Hole 504B - Costa Rica Rift
Leg 140 represented the second in a two-leg program to renovate and deepen Hole 504B. Leg 137
was designed to fish junk left after Leg 111 and conduct downhole logs and experiments. Leg 140
was intended solely to deepen the hole. Building on experience during Legs 111 and 137, more
durable bits were designed which allowed Hole 504B to be deepened by 378 m to a total depth of
2000.4 mbsf. The rocks recovered consist largely of fine-grained basalt dikes, similar to those
drilled during the latter half of DSDP Leg 83 and ODP Leg 111, which are virtually identical
chemically to the overlying pillow lavas and dikes and distinguished only by an igneous chemistry
indicative of high degrees of melting and depletion of the mantle source and an unusual degree of
homogeneity. A complex suite of mineral clots and xenoliths was present in many diabases,
recording the early conditions of magma crystallization at depth below the dike complex. Unlike
earlier legs, the dike margins were typically composed of fine-grained basalt, the average grain size
of the dikes was coarser, and medium-grained diabase was intermittently observed.
The alteration mineralogy of the Leg 140 dikes is similar in most respects to that higher in the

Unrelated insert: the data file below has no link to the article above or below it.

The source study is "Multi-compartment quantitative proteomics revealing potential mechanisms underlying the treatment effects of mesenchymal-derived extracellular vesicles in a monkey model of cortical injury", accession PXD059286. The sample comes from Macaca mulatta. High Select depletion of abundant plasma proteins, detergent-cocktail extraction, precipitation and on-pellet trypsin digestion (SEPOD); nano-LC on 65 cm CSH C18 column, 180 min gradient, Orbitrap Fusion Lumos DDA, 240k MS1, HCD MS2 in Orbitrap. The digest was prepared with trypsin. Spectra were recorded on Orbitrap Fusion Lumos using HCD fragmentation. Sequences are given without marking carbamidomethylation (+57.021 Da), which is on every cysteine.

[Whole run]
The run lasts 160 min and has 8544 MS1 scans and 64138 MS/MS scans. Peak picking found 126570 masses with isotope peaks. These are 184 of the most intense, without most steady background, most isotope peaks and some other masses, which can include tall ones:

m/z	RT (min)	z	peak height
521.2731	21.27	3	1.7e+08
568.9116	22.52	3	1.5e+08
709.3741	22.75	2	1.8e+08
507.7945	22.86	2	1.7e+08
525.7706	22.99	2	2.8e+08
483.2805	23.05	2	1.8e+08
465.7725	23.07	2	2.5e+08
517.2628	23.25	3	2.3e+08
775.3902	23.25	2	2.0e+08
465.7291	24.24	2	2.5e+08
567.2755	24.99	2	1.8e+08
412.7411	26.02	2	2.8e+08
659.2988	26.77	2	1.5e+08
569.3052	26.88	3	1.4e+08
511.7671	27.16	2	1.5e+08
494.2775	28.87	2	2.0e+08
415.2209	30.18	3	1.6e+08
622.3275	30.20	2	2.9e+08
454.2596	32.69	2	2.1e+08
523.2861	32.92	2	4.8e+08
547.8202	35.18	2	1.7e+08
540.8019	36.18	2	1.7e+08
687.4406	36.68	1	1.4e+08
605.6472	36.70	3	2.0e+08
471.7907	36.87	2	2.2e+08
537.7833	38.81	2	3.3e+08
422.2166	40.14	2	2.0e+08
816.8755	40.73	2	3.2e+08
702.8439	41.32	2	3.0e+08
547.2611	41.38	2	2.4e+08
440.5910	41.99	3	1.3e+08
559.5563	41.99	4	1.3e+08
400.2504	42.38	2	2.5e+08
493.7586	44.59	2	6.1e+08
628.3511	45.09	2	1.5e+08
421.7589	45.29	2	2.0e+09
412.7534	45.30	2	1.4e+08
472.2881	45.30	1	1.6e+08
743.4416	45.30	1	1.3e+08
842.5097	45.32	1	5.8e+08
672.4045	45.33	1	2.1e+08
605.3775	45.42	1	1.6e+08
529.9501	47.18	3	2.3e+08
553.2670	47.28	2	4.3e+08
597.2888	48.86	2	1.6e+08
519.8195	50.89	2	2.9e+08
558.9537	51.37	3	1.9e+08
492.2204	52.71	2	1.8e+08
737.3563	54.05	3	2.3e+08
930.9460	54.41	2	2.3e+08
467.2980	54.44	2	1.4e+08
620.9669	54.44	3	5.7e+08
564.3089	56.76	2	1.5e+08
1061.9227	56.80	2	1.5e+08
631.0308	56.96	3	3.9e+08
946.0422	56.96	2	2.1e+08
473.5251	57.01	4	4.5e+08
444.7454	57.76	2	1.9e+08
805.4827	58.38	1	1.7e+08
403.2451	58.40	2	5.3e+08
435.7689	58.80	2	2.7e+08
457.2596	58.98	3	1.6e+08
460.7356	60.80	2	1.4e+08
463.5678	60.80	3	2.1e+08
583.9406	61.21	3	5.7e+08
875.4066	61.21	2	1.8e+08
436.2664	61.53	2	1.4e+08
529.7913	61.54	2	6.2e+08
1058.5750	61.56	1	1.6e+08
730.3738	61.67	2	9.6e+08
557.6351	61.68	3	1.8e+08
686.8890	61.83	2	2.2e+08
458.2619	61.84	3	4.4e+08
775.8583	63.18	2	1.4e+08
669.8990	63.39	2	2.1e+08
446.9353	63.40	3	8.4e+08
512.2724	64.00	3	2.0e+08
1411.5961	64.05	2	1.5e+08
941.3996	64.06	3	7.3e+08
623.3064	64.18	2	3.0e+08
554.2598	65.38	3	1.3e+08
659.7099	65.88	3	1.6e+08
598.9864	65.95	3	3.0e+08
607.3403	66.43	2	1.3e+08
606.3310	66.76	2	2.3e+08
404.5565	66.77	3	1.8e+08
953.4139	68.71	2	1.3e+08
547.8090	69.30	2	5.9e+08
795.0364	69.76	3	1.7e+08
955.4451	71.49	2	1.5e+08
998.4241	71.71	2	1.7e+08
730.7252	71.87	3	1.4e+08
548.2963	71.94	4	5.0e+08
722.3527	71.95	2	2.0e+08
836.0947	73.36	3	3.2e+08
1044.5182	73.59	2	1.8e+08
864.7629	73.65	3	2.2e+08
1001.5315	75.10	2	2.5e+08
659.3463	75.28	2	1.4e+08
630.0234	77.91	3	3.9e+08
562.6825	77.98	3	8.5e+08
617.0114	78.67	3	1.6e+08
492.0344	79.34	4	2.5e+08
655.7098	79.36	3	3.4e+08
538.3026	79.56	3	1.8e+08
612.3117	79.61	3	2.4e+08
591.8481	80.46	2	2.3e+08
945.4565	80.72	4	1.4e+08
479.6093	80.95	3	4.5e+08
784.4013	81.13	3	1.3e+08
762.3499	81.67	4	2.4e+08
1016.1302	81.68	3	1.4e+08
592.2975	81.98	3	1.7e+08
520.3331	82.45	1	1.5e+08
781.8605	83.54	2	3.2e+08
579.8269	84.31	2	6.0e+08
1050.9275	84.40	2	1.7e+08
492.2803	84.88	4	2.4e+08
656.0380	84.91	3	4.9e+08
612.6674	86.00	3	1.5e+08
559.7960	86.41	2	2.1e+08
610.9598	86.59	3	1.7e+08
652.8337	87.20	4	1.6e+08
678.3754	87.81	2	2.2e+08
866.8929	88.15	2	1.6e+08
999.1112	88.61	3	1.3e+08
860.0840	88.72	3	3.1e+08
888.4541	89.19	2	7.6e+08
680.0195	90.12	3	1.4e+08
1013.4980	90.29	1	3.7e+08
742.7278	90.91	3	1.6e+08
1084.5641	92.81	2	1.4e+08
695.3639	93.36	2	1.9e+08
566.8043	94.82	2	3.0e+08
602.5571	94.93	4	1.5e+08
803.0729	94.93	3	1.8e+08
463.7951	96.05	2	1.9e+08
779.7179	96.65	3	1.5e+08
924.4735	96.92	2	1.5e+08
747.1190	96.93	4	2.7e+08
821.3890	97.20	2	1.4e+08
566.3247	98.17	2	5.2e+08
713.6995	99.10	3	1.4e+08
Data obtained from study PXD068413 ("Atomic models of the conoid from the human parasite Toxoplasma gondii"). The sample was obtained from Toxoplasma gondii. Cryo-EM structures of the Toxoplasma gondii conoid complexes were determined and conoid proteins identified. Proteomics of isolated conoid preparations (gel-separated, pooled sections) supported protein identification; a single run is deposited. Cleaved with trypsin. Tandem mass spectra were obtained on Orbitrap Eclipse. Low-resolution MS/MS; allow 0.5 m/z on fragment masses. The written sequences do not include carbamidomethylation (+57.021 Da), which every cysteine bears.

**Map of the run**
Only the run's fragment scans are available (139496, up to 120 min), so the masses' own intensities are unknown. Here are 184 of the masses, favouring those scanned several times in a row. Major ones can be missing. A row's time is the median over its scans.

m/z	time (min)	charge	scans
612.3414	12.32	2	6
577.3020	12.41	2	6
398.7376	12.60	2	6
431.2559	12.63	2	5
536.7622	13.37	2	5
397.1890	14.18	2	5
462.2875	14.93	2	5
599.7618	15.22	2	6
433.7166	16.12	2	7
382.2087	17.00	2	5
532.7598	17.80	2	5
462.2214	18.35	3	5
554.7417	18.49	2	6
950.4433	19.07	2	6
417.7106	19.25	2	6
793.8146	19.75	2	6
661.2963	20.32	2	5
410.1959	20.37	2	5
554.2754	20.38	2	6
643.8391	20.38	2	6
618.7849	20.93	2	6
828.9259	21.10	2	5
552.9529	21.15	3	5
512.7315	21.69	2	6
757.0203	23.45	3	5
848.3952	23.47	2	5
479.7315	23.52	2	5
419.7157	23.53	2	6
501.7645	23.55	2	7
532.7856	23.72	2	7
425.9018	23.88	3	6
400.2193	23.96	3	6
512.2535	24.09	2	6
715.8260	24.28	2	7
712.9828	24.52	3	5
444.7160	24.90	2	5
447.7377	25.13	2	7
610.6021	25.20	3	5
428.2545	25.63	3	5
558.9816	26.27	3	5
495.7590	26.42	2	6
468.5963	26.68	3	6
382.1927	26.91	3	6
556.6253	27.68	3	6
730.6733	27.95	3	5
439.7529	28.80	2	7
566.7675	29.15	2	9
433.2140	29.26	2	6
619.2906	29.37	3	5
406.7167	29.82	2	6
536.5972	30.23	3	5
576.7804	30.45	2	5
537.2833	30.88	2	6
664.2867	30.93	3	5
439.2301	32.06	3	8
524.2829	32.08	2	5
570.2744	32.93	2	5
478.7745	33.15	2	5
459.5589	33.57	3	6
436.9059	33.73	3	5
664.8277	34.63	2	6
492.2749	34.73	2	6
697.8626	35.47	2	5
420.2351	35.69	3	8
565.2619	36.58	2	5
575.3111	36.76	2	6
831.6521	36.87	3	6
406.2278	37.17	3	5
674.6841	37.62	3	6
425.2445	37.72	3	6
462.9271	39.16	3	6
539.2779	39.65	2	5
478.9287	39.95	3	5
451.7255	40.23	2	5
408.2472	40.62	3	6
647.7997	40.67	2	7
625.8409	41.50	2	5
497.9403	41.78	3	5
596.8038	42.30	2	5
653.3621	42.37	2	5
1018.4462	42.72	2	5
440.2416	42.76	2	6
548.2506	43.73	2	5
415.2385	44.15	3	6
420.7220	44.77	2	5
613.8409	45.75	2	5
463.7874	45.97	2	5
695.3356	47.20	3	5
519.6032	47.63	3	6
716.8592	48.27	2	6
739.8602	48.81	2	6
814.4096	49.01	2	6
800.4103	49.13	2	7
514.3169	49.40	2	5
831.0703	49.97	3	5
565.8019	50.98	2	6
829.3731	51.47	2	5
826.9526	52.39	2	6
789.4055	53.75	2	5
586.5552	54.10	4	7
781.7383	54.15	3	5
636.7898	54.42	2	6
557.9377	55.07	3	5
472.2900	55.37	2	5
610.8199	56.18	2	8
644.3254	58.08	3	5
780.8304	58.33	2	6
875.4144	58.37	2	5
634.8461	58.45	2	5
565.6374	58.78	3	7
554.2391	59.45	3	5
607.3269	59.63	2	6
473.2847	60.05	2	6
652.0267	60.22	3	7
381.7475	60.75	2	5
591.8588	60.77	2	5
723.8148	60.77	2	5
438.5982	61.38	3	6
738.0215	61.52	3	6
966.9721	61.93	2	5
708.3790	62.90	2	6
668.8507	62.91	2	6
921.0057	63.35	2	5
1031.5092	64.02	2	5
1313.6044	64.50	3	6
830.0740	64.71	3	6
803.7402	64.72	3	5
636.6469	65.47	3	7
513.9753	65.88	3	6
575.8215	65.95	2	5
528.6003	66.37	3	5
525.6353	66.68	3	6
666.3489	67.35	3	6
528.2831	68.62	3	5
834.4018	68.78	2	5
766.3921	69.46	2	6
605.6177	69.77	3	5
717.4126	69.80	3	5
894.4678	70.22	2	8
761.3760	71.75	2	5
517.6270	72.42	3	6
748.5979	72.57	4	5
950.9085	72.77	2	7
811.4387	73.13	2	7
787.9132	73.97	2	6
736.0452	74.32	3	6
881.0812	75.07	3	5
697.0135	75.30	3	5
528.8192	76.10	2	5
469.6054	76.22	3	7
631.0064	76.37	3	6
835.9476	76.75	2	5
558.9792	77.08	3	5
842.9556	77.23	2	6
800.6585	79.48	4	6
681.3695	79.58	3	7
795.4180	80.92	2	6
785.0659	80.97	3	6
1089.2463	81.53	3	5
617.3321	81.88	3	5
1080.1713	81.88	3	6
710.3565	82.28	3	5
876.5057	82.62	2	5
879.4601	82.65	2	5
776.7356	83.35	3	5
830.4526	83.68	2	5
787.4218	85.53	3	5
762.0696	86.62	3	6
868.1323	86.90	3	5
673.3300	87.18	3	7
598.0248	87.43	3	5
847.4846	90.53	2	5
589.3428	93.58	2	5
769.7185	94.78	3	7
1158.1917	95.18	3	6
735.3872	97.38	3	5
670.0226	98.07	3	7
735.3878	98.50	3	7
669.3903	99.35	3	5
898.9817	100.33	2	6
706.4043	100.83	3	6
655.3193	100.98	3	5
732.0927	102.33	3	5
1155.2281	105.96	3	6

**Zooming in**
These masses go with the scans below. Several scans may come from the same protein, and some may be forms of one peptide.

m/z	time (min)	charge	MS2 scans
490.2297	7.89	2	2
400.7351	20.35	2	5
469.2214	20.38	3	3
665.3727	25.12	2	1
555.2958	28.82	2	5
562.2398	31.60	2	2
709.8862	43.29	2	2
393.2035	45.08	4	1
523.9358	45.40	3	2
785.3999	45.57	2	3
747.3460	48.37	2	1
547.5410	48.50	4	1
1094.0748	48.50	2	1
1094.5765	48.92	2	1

section, showing strong evidence of hydrothermal alteration under greenschist facies conditions.
New features observed in Leg 140 rocks include common, strongly pleochroic and abundant
amphibole and chlorite richer in magnesium than that in the overlying dikes, indicating a continued
increase in alteration temperature with depth. The rocks also contain trace amounts of epidote
replacing plagioclase at depths below 1814 mbsf, whereas near the top of the dike section, epidote
only occurs in veins. In addition, relict olivine was observed and often abundant. Olivine higher in
the dike section is entirely pseudomorphed, and its appearance in the Leg 140 dikes indicates
locally low permeability during alteration beneath the ridge axis.
The rock densities at the bottom of Hole 504B are those predicted for layer 3. Moreover, the
features indicating lower permeabilities, slower crystallization and cooling, and alteration at higher
ambient temperatures in the Leg 140 dikes, are characteristic of those found near the base of
sheeted dike sections in many ophiolites. The dike section is strongly depleted in zinc compared to
MORB, and this zone could be the source of Zn in hydrothermal fluids and black smoker deposits
at mid-ocean ridges. Rocks similarly depleted in Zn and other metals also occur at the base of the
sheeted dikes in various ophiolites.